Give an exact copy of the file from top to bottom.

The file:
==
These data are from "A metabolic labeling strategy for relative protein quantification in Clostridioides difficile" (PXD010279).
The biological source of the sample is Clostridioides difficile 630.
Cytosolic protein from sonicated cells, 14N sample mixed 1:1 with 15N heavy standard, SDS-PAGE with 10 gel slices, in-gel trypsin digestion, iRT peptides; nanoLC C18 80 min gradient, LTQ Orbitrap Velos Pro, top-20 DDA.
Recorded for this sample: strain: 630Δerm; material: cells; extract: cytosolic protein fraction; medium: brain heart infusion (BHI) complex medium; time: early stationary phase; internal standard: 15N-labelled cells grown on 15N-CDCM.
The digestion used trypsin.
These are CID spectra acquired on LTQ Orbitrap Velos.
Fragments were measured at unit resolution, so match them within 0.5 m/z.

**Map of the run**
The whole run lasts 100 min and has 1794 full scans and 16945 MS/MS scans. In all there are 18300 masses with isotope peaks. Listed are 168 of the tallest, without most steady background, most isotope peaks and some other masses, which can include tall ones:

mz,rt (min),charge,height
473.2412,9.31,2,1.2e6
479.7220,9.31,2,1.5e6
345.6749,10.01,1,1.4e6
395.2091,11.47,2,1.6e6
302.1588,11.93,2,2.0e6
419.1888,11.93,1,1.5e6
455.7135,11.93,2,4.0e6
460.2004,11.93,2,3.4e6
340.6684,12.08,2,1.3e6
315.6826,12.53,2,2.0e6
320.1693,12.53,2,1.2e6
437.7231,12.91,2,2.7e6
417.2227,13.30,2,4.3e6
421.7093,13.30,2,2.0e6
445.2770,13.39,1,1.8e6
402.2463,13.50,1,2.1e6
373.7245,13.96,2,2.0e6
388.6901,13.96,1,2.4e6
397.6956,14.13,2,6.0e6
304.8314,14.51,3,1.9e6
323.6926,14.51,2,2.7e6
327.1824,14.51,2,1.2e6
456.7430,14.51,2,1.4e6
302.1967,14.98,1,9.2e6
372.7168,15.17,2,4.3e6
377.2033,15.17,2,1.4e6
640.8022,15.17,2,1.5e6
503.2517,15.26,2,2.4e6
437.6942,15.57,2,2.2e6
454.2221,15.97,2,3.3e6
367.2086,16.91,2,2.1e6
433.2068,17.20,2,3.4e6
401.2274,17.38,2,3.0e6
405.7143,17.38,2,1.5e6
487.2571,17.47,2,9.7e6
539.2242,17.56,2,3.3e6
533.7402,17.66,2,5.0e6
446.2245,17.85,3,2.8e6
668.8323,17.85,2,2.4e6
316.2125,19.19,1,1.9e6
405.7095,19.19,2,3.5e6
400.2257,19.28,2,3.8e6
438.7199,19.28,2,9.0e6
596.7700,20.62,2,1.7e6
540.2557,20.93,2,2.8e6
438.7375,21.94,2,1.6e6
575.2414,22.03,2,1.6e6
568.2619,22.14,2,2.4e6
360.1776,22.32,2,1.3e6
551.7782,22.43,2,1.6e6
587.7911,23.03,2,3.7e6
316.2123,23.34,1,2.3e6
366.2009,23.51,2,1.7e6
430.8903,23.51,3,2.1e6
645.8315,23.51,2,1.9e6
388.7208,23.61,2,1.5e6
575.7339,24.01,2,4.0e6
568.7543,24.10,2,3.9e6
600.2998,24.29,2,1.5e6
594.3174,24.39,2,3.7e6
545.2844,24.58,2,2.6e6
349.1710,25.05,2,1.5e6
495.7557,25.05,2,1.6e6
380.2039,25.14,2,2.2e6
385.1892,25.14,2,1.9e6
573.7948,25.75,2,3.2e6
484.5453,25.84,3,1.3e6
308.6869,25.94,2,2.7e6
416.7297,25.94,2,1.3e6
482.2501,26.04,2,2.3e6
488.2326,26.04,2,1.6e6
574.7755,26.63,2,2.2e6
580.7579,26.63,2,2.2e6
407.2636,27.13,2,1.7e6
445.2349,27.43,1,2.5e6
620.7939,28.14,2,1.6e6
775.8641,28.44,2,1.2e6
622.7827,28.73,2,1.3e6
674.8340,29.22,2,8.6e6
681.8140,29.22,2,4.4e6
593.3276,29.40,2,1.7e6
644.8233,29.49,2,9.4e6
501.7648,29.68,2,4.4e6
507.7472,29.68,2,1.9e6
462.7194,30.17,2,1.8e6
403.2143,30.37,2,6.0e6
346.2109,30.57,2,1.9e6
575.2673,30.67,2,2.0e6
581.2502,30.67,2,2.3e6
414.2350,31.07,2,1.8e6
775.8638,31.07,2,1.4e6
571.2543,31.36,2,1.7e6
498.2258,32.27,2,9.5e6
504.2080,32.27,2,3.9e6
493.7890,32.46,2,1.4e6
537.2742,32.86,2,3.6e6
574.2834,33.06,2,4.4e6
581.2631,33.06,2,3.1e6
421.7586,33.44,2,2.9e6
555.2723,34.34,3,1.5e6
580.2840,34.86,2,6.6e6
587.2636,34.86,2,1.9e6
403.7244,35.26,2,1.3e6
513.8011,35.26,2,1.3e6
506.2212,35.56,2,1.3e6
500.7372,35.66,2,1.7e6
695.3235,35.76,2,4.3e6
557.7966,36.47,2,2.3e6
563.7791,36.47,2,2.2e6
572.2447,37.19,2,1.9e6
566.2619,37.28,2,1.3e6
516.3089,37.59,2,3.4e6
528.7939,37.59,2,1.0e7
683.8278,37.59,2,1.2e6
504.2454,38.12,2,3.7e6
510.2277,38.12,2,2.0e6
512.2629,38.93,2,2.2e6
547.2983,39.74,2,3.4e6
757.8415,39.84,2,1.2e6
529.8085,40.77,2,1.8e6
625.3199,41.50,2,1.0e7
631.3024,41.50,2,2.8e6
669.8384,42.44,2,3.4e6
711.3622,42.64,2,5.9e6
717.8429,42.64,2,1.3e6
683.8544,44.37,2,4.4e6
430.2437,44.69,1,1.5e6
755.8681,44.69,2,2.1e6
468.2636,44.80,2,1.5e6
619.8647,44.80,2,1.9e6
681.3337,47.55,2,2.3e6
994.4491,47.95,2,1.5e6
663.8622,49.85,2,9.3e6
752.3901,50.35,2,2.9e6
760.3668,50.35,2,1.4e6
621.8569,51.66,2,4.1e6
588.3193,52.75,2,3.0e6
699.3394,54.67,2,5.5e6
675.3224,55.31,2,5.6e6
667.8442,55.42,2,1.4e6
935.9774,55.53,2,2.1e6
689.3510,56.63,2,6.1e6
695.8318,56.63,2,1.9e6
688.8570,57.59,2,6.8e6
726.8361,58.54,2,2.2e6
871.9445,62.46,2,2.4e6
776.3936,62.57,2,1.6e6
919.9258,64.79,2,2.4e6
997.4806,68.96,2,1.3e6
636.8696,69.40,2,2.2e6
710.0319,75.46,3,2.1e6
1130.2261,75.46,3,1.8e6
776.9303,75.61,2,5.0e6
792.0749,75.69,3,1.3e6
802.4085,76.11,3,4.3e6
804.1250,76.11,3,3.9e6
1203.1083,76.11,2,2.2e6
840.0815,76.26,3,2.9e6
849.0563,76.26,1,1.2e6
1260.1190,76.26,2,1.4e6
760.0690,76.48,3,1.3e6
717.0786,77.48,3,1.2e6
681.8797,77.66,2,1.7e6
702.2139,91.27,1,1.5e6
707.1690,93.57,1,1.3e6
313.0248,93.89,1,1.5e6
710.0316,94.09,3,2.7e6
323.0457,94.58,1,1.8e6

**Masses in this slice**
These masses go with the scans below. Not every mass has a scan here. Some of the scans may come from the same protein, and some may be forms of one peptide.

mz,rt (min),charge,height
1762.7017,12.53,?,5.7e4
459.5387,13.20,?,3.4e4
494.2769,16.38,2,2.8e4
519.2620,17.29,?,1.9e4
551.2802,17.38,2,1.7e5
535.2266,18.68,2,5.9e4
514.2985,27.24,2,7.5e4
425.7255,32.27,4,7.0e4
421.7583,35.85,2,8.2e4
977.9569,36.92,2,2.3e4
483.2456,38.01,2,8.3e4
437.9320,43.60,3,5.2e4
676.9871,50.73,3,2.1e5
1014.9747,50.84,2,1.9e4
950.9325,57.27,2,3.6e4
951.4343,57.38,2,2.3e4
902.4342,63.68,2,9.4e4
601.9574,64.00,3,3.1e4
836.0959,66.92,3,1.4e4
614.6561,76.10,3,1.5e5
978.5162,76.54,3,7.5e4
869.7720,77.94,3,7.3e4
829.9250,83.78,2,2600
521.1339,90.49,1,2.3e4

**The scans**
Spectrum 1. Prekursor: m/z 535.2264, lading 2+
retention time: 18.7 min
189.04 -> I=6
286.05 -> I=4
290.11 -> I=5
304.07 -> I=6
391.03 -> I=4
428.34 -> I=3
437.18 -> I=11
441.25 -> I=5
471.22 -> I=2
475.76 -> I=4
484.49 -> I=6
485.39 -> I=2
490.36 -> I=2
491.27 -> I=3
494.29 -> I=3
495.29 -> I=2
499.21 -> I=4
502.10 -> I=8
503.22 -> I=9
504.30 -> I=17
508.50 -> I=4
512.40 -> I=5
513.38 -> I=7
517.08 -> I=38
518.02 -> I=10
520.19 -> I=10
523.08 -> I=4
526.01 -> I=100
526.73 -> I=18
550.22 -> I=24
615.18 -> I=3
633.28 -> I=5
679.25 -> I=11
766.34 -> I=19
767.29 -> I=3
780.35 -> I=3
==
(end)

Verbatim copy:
These data are from "A metabolic labeling strategy for relative protein quantification in Clostridioides difficile" (PXD010279).
The biological source of the sample is Clostridioides difficile 630.
Cytosolic protein from sonicated cells, 14N sample mixed 1:1 with 15N heavy standard, SDS-PAGE with 10 gel slices, in-gel trypsin digestion, iRT peptides; nanoLC C18 80 min gradient, LTQ Orbitrap Velos Pro, top-20 DDA.
Recorded for this sample: strain: 630Δerm; material: cells; extract: cytosolic protein fraction; medium: brain heart infusion (BHI) complex medium; time: early stationary phase; internal standard: 15N-labelled cells grown on 15N-CDCM.
The digestion used trypsin.
These are CID spectra acquired on LTQ Orbitrap Velos.
Fragments were measured at unit resolution, so match them within 0.5 m/z.

**Map of the run**
The whole run lasts 100 min and has 1794 full scans and 16945 MS/MS scans. In all there are 18300 masses with isotope peaks. Listed are 168 of the tallest, without most steady background, most isotope peaks and some other masses, which can include tall ones:

mz,rt (min),charge,height
473.2412,9.31,2,1.2e6
479.7220,9.31,2,1.5e6
345.6749,10.01,1,1.4e6
395.2091,11.47,2,1.6e6
302.1588,11.93,2,2.0e6
419.1888,11.93,1,1.5e6
455.7135,11.93,2,4.0e6
460.2004,11.93,2,3.4e6
340.6684,12.08,2,1.3e6
315.6826,12.53,2,2.0e6
320.1693,12.53,2,1.2e6
437.7231,12.91,2,2.7e6
417.2227,13.30,2,4.3e6
421.7093,13.30,2,2.0e6
445.2770,13.39,1,1.8e6
402.2463,13.50,1,2.1e6
373.7245,13.96,2,2.0e6
388.6901,13.96,1,2.4e6
397.6956,14.13,2,6.0e6
304.8314,14.51,3,1.9e6
323.6926,14.51,2,2.7e6
327.1824,14.51,2,1.2e6
456.7430,14.51,2,1.4e6
302.1967,14.98,1,9.2e6
372.7168,15.17,2,4.3e6
377.2033,15.17,2,1.4e6
640.8022,15.17,2,1.5e6
503.2517,15.26,2,2.4e6
437.6942,15.57,2,2.2e6
454.2221,15.97,2,3.3e6
367.2086,16.91,2,2.1e6
433.2068,17.20,2,3.4e6
401.2274,17.38,2,3.0e6
405.7143,17.38,2,1.5e6
487.2571,17.47,2,9.7e6
539.2242,17.56,2,3.3e6
533.7402,17.66,2,5.0e6
446.2245,17.85,3,2.8e6
668.8323,17.85,2,2.4e6
316.2125,19.19,1,1.9e6
405.7095,19.19,2,3.5e6
400.2257,19.28,2,3.8e6
438.7199,19.28,2,9.0e6
596.7700,20.62,2,1.7e6
540.2557,20.93,2,2.8e6
438.7375,21.94,2,1.6e6
575.2414,22.03,2,1.6e6
568.2619,22.14,2,2.4e6
360.1776,22.32,2,1.3e6
551.7782,22.43,2,1.6e6
587.7911,23.03,2,3.7e6
316.2123,23.34,1,2.3e6
366.2009,23.51,2,1.7e6
430.8903,23.51,3,2.1e6
645.8315,23.51,2,1.9e6
388.7208,23.61,2,1.5e6
575.7339,24.01,2,4.0e6
568.7543,24.10,2,3.9e6
600.2998,24.29,2,1.5e6
594.3174,24.39,2,3.7e6
545.2844,24.58,2,2.6e6
349.1710,25.05,2,1.5e6
495.7557,25.05,2,1.6e6
380.2039,25.14,2,2.2e6
385.1892,25.14,2,1.9e6
573.7948,25.75,2,3.2e6
484.5453,25.84,3,1.3e6
308.6869,25.94,2,2.7e6
416.7297,25.94,2,1.3e6
482.2501,26.04,2,2.3e6
488.2326,26.04,2,1.6e6
574.7755,26.63,2,2.2e6
580.7579,26.63,2,2.2e6
407.2636,27.13,2,1.7e6
445.2349,27.43,1,2.5e6
620.7939,28.14,2,1.6e6
775.8641,28.44,2,1.2e6
622.7827,28.73,2,1.3e6
674.8340,29.22,2,8.6e6
681.8140,29.22,2,4.4e6
593.3276,29.40,2,1.7e6
644.8233,29.49,2,9.4e6
501.7648,29.68,2,4.4e6
507.7472,29.68,2,1.9e6
462.7194,30.17,2,1.8e6
403.2143,30.37,2,6.0e6
346.2109,30.57,2,1.9e6
575.2673,30.67,2,2.0e6
581.2502,30.67,2,2.3e6
414.2350,31.07,2,1.8e6
775.8638,31.07,2,1.4e6
571.2543,31.36,2,1.7e6
498.2258,32.27,2,9.5e6
504.2080,32.27,2,3.9e6
493.7890,32.46,2,1.4e6
537.2742,32.86,2,3.6e6
574.2834,33.06,2,4.4e6
581.2631,33.06,2,3.1e6
421.7586,33.44,2,2.9e6
555.2723,34.34,3,1.5e6
580.2840,34.86,2,6.6e6
587.2636,34.86,2,1.9e6
403.7244,35.26,2,1.3e6
513.8011,35.26,2,1.3e6
506.2212,35.56,2,1.3e6
500.7372,35.66,2,1.7e6
695.3235,35.76,2,4.3e6
557.7966,36.47,2,2.3e6
563.7791,36.47,2,2.2e6
572.2447,37.19,2,1.9e6
566.2619,37.28,2,1.3e6
516.3089,37.59,2,3.4e6
528.7939,37.59,2,1.0e7
683.8278,37.59,2,1.2e6
504.2454,38.12,2,3.7e6
510.2277,38.12,2,2.0e6
512.2629,38.93,2,2.2e6
547.2983,39.74,2,3.4e6
757.8415,39.84,2,1.2e6
529.8085,40.77,2,1.8e6
625.3199,41.50,2,1.0e7
631.3024,41.50,2,2.8e6
669.8384,42.44,2,3.4e6
711.3622,42.64,2,5.9e6
717.8429,42.64,2,1.3e6
683.8544,44.37,2,4.4e6
430.2437,44.69,1,1.5e6
755.8681,44.69,2,2.1e6
468.2636,44.80,2,1.5e6
619.8647,44.80,2,1.9e6
681.3337,47.55,2,2.3e6
994.4491,47.95,2,1.5e6
663.8622,49.85,2,9.3e6
752.3901,50.35,2,2.9e6
760.3668,50.35,2,1.4e6
621.8569,51.66,2,4.1e6
588.3193,52.75,2,3.0e6
699.3394,54.67,2,5.5e6
675.3224,55.31,2,5.6e6
667.8442,55.42,2,1.4e6
935.9774,55.53,2,2.1e6
689.3510,56.63,2,6.1e6
695.8318,56.63,2,1.9e6
688.8570,57.59,2,6.8e6
726.8361,58.54,2,2.2e6
871.9445,62.46,2,2.4e6
776.3936,62.57,2,1.6e6
919.9258,64.79,2,2.4e6
997.4806,68.96,2,1.3e6
636.8696,69.40,2,2.2e6
710.0319,75.46,3,2.1e6
1130.2261,75.46,3,1.8e6
776.9303,75.61,2,5.0e6
792.0749,75.69,3,1.3e6
802.4085,76.11,3,4.3e6
804.1250,76.11,3,3.9e6
1203.1083,76.11,2,2.2e6
840.0815,76.26,3,2.9e6
849.0563,76.26,1,1.2e6
1260.1190,76.26,2,1.4e6
760.0690,76.48,3,1.3e6
717.0786,77.48,3,1.2e6
681.8797,77.66,2,1.7e6
702.2139,91.27,1,1.5e6
707.1690,93.57,1,1.3e6
313.0248,93.89,1,1.5e6
710.0316,94.09,3,2.7e6
323.0457,94.58,1,1.8e6

**Masses in this slice**
These masses go with the scans below. Not every mass has a scan here. Some of the scans may come from the same protein, and some may be forms of one peptide.

mz,rt (min),charge,height
1762.7017,12.53,?,5.7e4
459.5387,13.20,?,3.4e4
494.2769,16.38,2,2.8e4
519.2620,17.29,?,1.9e4
551.2802,17.38,2,1.7e5
535.2266,18.68,2,5.9e4
514.2985,27.24,2,7.5e4
425.7255,32.27,4,7.0e4
421.7583,35.85,2,8.2e4
977.9569,36.92,2,2.3e4
483.2456,38.01,2,8.3e4
437.9320,43.60,3,5.2e4
676.9871,50.73,3,2.1e5
1014.9747,50.84,2,1.9e4
950.9325,57.27,2,3.6e4
951.4343,57.38,2,2.3e4
902.4342,63.68,2,9.4e4
601.9574,64.00,3,3.1e4
836.0959,66.92,3,1.4e4
614.6561,76.10,3,1.5e5
978.5162,76.54,3,7.5e4
869.7720,77.94,3,7.3e4
829.9250,83.78,2,2600
521.1339,90.49,1,2.3e4

**The scans**
Spectrum 1. Prekursor: m/z 535.2264, lading 2+
retention time: 18.7 min
189.04 -> I=6
286.05 -> I=4
290.11 -> I=5
304.07 -> I=6
391.03 -> I=4
428.34 -> I=3
437.18 -> I=11
441.25 -> I=5
471.22 -> I=2
475.76 -> I=4
484.49 -> I=6
485.39 -> I=2
490.36 -> I=2
491.27 -> I=3
494.29 -> I=3
495.29 -> I=2
499.21 -> I=4
502.10 -> I=8
503.22 -> I=9
504.30 -> I=17
508.50 -> I=4
512.40 -> I=5
513.38 -> I=7
517.08 -> I=38
518.02 -> I=10
520.19 -> I=10
523.08 -> I=4
526.01 -> I=100
526.73 -> I=18
550.22 -> I=24
615.18 -> I=3
633.28 -> I=5
679.25 -> I=11
766.34 -> I=19
767.29 -> I=3
780.35 -> I=3